You are not currently logged in.
Access JSTOR through your library or other institution:
If You Use a Screen ReaderThis content is available through Read Online (Free) program, which relies on page scans. Since scans are not currently available to screen readers, please contact JSTOR User Support for access. We'll provide a PDF copy for your screen reader.
Trypanosoma cruzi (Chagas) (Protozoa: Kinetoplastida) in Invertebrate, Reservoir, and Human Hosts of the Lower Rio Grande Valley of Texas
J. E. Burkholder, T. C. Allison and V. P. Kelly
The Journal of Parasitology
Vol. 66, No. 2 (Apr., 1980), pp. 305-311
Stable URL: http://www.jstor.org/stable/3280824
Page Count: 7
Since scans are not currently available to screen readers, please contact JSTOR User Support for access. We'll provide a PDF copy for your screen reader.
Preview not available
Small trypomastigotes, morphologically identical to Trypanosoma cruzi, were observed in the feces of 19 of 84 (22.6%) triatomid insects (Triatoma gerstaekeri and Triatoma sanguisuga) examined in south Texas in 1977 to 1978. In the summer, an estimated 247 Triatoma sp. per hectare occurred in wooded areas of Cameron Co. and 384 per hectare in similar areas of Hidalgo Co., Texas. Trypanosoma cruzi was cultured from or observed in the blood of seven of 30 Neotoma micropus (23.3%) and from possibly, previously unreported rodent hosts: Perognathus hispidus (4 of 25, 16.7%); Liomys irrorattus (1 of 11, 9.0%); Onychomys leucogaster (1 of 9, 11.1%). The sera of 382 other wild and domestic mammals were examined for antibody to T. cruzi by indirect hemagglutination assay (IHA). Fifty-two (13.6%) had positive titers of 1:128 or greater. Indirect hemagglutination assay was performed on 500 randomly selected, local human residents. Twelve (2.4%) positive titers of 1:128 or greater were identified and four of the 12 (0.8%) were confirmed IHA and/or CF (complement fixation) positive by the Center for Disease Control (CDC), Atlanta, Georgia. Four of the 12 positive individuals submitted to culture and microscopic examination of follow-up blood samples, all of which were negative. Trypanosoma cruzi incidence in invertebrate (22.6%) and rodent hosts (9.0-23.3%) was similar to previous studies in south Texas, other areas of the USA, and many areas of South America where it is endemic in humans. The apparent occurrence in local humans (2.4%) was higher than similar studies in the USA. These data confirm the presence of T. cruzi in this area and indicate the possibility of human infection.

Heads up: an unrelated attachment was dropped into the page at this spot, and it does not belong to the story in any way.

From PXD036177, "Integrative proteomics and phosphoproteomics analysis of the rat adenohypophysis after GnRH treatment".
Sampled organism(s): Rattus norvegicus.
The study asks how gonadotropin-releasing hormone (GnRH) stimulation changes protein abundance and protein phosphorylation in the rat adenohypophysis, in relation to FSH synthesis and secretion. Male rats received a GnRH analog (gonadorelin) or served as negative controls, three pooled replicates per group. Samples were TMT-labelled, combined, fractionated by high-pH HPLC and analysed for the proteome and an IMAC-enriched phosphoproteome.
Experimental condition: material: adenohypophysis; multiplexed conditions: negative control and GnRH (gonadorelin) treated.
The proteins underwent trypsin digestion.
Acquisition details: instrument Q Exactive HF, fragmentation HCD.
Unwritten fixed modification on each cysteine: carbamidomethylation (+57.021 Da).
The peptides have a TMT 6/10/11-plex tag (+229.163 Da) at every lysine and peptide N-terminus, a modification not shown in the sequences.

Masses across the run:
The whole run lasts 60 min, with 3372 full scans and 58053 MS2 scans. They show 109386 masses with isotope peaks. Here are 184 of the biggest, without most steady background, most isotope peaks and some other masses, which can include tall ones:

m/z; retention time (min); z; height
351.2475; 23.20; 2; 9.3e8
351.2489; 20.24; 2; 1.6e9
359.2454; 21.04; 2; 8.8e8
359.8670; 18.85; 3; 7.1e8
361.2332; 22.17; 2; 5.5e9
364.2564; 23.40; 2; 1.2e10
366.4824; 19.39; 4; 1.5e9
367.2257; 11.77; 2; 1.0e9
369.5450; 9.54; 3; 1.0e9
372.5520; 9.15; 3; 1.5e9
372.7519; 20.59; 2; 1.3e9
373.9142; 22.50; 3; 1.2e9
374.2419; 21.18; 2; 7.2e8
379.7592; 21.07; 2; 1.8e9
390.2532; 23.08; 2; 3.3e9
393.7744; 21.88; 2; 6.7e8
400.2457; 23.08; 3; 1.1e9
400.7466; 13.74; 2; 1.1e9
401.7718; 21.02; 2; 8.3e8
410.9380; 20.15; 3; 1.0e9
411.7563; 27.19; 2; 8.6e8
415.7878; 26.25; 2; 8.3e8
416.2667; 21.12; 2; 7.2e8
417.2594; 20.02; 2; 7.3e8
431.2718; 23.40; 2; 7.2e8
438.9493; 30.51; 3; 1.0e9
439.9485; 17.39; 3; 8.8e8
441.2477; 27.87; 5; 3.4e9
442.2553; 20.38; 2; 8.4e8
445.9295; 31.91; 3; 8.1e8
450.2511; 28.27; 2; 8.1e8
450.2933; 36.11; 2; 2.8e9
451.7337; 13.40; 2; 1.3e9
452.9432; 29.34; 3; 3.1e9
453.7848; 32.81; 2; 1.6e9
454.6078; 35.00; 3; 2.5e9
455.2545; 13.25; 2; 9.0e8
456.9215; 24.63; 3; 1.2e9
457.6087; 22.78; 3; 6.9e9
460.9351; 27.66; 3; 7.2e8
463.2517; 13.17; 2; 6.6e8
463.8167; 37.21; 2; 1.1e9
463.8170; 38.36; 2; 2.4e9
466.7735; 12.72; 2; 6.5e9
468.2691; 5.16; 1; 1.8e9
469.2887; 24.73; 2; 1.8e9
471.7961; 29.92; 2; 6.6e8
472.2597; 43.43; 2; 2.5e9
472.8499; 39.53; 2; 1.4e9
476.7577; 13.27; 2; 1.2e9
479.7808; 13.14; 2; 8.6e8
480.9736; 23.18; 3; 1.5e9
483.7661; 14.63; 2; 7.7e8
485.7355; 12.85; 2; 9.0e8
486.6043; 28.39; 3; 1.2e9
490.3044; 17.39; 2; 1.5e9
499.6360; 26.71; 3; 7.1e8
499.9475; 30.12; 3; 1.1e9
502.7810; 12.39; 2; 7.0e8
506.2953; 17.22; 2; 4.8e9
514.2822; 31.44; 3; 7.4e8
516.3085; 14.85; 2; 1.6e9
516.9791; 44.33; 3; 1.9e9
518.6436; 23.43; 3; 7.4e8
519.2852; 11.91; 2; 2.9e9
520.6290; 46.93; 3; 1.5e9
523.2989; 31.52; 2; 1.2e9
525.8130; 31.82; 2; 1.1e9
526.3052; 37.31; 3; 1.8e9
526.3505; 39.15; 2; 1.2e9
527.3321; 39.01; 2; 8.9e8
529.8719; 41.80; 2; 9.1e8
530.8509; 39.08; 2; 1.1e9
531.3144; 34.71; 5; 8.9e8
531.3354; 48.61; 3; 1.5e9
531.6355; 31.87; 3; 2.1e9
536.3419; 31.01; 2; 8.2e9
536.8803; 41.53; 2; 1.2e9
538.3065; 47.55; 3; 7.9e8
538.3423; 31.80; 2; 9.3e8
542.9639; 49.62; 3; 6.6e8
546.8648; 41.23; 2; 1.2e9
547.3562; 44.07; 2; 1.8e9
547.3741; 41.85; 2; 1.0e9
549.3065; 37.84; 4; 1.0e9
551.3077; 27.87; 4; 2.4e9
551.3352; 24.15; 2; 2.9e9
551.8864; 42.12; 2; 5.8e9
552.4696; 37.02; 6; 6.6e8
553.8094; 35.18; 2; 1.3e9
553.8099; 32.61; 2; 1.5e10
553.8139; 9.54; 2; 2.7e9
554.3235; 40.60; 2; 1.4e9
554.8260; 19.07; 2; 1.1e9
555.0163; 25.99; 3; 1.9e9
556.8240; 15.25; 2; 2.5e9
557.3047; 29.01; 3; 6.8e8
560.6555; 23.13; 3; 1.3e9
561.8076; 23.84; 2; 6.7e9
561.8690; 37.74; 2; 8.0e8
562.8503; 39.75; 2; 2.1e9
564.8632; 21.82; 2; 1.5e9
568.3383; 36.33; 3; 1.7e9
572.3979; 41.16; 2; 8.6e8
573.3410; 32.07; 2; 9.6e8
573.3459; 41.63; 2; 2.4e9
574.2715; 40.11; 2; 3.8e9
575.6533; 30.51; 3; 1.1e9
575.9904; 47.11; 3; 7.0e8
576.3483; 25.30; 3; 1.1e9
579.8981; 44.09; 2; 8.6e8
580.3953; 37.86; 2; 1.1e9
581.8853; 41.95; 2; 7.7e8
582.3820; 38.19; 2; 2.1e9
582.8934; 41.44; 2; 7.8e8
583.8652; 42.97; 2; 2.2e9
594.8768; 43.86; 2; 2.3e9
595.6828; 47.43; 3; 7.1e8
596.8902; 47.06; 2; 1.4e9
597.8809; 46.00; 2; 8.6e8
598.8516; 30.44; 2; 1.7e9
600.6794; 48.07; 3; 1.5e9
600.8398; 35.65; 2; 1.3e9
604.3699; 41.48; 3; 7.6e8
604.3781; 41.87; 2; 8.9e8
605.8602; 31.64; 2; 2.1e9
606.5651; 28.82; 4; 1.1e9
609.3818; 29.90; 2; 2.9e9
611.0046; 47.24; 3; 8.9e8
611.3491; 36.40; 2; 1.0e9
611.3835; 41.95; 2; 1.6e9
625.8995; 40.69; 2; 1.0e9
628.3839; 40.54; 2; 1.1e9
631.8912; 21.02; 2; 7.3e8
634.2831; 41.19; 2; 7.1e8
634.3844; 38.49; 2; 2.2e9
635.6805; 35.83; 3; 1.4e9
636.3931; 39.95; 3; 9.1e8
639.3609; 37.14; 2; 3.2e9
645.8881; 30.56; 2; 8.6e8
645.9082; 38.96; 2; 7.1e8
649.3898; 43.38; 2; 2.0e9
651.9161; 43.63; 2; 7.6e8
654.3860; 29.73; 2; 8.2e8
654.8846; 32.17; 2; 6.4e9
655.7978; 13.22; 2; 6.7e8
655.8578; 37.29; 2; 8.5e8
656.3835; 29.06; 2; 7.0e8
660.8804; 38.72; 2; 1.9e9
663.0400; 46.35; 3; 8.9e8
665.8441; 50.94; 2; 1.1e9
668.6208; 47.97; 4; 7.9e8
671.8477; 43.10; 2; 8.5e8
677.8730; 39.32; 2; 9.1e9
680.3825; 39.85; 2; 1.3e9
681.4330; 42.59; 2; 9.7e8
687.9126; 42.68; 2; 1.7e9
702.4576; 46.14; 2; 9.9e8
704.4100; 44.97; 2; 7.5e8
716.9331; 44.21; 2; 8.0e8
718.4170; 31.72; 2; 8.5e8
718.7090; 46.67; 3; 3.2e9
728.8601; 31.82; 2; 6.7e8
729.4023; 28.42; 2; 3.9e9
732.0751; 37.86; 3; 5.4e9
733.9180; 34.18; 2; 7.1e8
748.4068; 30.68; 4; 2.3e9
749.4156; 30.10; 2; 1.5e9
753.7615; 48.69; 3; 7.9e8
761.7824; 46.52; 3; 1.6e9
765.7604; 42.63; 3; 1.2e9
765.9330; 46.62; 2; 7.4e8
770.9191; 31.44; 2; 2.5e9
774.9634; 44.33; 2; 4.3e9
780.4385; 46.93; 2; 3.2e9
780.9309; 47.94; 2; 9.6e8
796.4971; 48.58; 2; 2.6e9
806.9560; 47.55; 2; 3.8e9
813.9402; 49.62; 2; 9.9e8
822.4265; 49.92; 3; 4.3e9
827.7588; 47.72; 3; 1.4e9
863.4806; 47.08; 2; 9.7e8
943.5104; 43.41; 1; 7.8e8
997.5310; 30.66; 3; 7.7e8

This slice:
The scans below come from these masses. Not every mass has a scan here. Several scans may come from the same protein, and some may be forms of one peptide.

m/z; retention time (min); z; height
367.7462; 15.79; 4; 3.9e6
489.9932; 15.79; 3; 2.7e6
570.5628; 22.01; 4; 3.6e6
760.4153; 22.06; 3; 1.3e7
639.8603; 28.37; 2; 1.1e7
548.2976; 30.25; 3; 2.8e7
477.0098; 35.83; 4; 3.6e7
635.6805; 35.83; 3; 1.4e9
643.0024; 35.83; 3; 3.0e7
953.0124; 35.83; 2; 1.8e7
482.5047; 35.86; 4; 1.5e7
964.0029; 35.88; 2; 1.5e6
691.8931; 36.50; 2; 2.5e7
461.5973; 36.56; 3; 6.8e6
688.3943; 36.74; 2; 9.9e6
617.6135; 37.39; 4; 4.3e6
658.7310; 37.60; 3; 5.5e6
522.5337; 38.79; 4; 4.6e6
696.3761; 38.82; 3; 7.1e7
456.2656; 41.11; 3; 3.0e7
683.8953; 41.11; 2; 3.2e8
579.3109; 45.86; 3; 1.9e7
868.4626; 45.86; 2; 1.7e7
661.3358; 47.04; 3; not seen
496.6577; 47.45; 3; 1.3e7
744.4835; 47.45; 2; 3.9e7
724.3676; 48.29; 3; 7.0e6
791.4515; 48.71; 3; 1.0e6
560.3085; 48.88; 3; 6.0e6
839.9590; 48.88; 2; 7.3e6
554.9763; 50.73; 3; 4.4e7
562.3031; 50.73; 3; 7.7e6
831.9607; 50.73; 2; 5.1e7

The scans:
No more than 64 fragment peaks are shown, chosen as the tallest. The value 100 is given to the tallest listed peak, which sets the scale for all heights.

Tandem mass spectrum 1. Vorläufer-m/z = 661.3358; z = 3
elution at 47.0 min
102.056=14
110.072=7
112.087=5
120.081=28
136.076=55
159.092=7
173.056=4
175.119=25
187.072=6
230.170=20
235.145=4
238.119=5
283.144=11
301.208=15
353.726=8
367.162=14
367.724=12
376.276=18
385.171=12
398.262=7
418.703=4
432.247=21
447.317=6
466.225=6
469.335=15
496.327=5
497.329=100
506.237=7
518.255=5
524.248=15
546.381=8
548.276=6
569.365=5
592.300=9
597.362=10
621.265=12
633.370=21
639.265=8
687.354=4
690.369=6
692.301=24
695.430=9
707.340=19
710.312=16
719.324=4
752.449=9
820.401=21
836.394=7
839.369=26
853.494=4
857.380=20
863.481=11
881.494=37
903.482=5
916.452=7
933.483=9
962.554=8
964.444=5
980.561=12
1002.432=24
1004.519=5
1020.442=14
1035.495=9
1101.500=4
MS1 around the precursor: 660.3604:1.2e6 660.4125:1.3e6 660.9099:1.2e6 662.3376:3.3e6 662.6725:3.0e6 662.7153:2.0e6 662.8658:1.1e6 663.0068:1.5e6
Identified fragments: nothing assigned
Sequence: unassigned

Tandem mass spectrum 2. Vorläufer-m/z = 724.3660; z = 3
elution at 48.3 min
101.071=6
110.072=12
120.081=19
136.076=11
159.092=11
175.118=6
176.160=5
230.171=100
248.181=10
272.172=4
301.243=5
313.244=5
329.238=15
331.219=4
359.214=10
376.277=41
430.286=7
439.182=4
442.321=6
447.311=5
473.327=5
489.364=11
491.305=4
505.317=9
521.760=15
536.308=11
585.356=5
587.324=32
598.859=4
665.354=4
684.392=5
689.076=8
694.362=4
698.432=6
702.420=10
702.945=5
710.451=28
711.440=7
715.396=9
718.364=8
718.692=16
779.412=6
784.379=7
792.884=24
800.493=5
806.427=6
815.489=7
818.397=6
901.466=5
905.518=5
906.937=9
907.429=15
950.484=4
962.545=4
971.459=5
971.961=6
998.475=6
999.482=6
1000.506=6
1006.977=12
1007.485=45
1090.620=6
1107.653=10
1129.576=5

The Journal of Parasitology © 1980 The American Society of Parasitologists